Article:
Central Auditory Processing Disorder (CAPD) describes a breakdown in the hearing process whereby our brain cannot make sense of what our ears hear because the auditory signal is distorted in some way.
CAPD describes when a person’s auditory system has an impaired ability to process and apply meaning to sound. It can manifest in an inability to utilise directional cues embedded in sound in order to separate the speech we want to hear from background noise. People with CAPD struggle to comprehend information that is highly detailed, is delivered quickly or in a noisy environment because they haven’t developed the ability to separate speech from noise and focus on sounds but suppress the noise.
CAPD can present inconsistently. Information that is readily processed some days, may not be understood on others.
CAPD is distinct from:
- Hearing – People with CAPD generally hear sound well but have difficulty applying meaning to it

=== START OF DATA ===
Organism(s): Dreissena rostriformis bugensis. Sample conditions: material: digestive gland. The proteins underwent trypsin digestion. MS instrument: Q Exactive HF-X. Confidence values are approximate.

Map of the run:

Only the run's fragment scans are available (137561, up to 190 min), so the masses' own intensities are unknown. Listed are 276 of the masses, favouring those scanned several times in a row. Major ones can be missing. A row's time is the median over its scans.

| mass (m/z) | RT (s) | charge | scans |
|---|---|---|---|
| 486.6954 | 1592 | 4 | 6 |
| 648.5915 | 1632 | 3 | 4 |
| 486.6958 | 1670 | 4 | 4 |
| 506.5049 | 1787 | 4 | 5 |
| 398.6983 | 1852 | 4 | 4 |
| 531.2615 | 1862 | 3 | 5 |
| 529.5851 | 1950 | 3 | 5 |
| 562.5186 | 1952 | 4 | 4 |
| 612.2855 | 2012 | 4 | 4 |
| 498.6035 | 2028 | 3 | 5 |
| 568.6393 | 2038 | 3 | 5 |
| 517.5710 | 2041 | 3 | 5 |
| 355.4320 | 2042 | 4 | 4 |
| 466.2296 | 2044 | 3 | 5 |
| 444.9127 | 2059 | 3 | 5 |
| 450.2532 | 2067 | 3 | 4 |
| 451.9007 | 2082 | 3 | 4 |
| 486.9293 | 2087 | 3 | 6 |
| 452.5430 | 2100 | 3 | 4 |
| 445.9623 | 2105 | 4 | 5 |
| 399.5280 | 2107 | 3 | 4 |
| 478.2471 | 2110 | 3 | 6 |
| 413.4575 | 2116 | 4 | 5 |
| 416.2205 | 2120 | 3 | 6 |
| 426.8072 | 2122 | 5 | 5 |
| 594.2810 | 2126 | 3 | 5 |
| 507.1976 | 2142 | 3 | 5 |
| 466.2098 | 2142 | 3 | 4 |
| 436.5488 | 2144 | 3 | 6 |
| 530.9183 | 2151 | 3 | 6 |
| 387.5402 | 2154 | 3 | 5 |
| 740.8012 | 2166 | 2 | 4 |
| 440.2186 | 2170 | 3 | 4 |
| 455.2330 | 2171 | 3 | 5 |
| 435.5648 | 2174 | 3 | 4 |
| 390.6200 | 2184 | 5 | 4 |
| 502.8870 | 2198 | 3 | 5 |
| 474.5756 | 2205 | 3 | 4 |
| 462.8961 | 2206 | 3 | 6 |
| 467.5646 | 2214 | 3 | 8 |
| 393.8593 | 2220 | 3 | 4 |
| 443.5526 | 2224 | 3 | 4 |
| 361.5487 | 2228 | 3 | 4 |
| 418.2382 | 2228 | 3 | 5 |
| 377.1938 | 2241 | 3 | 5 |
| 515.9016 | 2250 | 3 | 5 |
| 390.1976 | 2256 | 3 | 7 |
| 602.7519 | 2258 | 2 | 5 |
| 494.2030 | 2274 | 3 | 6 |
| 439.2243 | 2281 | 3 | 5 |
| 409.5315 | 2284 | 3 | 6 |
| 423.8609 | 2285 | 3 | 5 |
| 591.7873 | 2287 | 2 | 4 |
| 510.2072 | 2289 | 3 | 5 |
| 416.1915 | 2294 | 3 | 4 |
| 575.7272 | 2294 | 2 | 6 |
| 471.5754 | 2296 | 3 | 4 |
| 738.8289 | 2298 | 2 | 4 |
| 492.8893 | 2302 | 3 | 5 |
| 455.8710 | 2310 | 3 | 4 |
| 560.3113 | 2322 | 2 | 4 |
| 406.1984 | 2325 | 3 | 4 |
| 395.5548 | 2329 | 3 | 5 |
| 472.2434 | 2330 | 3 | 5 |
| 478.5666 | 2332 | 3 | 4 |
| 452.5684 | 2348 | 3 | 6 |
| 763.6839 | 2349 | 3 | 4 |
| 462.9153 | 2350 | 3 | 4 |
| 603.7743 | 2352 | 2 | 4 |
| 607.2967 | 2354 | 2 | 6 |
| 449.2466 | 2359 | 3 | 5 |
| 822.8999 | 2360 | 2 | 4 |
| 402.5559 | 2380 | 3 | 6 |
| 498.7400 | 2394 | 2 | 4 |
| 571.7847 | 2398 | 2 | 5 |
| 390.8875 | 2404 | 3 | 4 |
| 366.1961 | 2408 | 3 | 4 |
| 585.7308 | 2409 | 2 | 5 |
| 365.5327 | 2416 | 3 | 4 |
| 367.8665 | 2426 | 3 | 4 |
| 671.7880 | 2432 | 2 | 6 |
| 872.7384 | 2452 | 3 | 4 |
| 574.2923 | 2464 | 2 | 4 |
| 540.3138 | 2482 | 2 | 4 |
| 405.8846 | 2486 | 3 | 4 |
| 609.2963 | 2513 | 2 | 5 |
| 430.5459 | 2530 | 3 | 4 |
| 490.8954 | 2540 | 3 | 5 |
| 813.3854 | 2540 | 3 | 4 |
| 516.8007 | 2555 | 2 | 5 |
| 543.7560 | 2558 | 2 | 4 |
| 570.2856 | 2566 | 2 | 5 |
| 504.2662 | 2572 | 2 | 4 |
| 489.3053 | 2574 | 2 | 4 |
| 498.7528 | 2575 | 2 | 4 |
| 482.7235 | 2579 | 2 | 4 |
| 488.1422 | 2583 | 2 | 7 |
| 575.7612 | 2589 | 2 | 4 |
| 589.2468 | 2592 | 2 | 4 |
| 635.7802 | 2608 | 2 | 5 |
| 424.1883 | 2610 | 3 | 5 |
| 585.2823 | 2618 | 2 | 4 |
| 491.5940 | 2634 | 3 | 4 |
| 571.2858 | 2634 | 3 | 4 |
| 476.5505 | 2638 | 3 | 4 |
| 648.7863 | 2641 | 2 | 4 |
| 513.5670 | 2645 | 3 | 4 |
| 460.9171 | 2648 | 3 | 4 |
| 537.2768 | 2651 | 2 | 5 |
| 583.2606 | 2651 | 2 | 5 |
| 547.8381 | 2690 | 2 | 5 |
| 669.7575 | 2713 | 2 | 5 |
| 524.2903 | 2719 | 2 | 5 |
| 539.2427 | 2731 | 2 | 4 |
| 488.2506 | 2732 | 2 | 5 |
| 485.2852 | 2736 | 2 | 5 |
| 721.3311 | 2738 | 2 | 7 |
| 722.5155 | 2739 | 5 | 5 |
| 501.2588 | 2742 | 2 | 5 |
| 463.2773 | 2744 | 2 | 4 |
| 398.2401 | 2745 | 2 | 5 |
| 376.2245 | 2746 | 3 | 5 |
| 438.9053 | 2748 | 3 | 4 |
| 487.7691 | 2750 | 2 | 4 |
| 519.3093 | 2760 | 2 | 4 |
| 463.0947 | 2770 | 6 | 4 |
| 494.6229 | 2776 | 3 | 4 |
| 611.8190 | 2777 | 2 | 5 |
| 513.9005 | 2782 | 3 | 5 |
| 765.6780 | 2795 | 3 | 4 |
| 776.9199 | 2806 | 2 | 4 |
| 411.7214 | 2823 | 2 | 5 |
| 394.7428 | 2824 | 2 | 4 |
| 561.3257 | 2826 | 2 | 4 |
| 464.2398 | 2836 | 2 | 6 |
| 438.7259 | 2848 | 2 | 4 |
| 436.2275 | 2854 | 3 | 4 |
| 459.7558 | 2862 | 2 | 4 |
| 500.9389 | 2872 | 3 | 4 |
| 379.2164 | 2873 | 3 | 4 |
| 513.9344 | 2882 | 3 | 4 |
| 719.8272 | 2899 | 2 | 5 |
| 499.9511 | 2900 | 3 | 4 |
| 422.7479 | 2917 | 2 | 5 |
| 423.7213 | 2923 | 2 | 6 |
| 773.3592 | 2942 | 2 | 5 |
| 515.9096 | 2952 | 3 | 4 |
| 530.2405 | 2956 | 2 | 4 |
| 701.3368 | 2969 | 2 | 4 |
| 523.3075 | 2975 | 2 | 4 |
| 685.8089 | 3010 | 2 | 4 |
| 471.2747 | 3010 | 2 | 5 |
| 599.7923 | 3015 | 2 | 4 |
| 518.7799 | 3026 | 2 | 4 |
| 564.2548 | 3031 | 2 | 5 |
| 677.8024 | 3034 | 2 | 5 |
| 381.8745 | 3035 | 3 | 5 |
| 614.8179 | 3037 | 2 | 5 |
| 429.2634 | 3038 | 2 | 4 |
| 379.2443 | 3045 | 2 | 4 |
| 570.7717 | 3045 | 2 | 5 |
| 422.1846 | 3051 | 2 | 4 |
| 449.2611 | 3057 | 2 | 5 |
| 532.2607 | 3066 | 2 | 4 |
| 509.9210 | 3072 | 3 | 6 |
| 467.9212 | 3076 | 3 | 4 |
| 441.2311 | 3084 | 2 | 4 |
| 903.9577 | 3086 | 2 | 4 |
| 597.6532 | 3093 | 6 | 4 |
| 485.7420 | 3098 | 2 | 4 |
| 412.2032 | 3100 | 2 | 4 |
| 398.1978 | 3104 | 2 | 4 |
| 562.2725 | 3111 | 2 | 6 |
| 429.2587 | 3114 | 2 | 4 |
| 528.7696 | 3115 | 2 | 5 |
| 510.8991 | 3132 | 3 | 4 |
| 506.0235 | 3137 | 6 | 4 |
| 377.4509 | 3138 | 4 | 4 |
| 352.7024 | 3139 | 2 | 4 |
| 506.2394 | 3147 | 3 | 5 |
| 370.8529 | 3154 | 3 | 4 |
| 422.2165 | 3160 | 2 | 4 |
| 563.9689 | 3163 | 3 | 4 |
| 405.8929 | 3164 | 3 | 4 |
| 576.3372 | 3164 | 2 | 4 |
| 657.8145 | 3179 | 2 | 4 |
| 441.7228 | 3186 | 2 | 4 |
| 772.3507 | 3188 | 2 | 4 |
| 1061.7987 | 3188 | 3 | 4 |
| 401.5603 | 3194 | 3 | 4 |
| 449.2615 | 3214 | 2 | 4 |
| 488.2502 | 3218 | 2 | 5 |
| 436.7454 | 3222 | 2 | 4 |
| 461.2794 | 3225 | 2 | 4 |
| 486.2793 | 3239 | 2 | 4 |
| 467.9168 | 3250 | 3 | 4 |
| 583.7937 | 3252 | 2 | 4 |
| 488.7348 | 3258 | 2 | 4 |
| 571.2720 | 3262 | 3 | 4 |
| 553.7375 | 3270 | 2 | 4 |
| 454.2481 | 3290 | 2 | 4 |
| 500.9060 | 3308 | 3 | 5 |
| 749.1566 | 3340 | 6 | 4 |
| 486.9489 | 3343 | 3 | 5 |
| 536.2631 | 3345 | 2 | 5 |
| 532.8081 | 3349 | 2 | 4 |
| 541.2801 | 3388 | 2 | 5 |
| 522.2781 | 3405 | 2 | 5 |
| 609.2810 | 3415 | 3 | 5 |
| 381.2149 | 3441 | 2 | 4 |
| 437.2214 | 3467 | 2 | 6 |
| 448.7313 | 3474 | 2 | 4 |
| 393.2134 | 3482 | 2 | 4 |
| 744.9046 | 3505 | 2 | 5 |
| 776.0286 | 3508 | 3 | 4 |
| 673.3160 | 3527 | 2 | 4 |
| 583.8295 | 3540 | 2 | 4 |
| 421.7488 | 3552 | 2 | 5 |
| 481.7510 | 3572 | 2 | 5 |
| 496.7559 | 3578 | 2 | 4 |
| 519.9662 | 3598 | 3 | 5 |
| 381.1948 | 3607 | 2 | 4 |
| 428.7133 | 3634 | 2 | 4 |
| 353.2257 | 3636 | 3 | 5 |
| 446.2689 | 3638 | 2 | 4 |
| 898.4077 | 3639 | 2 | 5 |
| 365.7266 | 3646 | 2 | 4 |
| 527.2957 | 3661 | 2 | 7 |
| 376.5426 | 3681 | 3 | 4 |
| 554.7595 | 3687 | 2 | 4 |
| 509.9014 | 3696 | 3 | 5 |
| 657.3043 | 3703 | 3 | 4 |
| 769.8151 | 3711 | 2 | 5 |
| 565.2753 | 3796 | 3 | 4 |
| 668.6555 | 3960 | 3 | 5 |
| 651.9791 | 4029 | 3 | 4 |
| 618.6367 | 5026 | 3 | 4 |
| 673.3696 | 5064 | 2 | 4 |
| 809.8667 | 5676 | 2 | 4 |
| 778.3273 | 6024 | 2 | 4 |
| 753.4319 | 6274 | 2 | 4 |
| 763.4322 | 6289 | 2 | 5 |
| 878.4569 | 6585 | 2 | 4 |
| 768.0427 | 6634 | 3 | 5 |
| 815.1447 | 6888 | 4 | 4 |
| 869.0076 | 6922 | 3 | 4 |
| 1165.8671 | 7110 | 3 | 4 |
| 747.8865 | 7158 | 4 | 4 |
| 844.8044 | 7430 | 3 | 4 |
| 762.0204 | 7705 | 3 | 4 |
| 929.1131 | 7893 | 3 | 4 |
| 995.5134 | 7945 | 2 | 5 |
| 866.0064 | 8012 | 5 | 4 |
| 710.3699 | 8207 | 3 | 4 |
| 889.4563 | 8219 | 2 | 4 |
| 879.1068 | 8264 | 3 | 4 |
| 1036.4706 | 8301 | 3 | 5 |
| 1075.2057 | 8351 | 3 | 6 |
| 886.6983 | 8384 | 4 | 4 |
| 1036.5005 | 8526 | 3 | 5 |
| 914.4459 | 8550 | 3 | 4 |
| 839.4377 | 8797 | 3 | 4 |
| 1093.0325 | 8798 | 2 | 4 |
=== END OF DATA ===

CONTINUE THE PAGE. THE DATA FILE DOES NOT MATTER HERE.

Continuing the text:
- Intelligence – CAPD is a deficiency with a specific auditory function and is not caused by or directly related to intellectual capacity
CAPD is often present from early childhood, and becomes more noticeable as the child grows older and conversation becomes more complex and is delivered more quickly. The condition is common in children with a history of ear infections and in people with a permanent hearing loss.
CAPD is often accompanied by and exacerbates other conditions such as Asperger’s syndrome, attention deficit hyperactivity disorder (ADHD), autism, development/learning delay, dyslexia and dyspraxia.
If you need any more information on CAPD or available assessments and treatments, please contact our friendly local staff directly on (07) 4952 4649 or email us at firstname.lastname@example.org.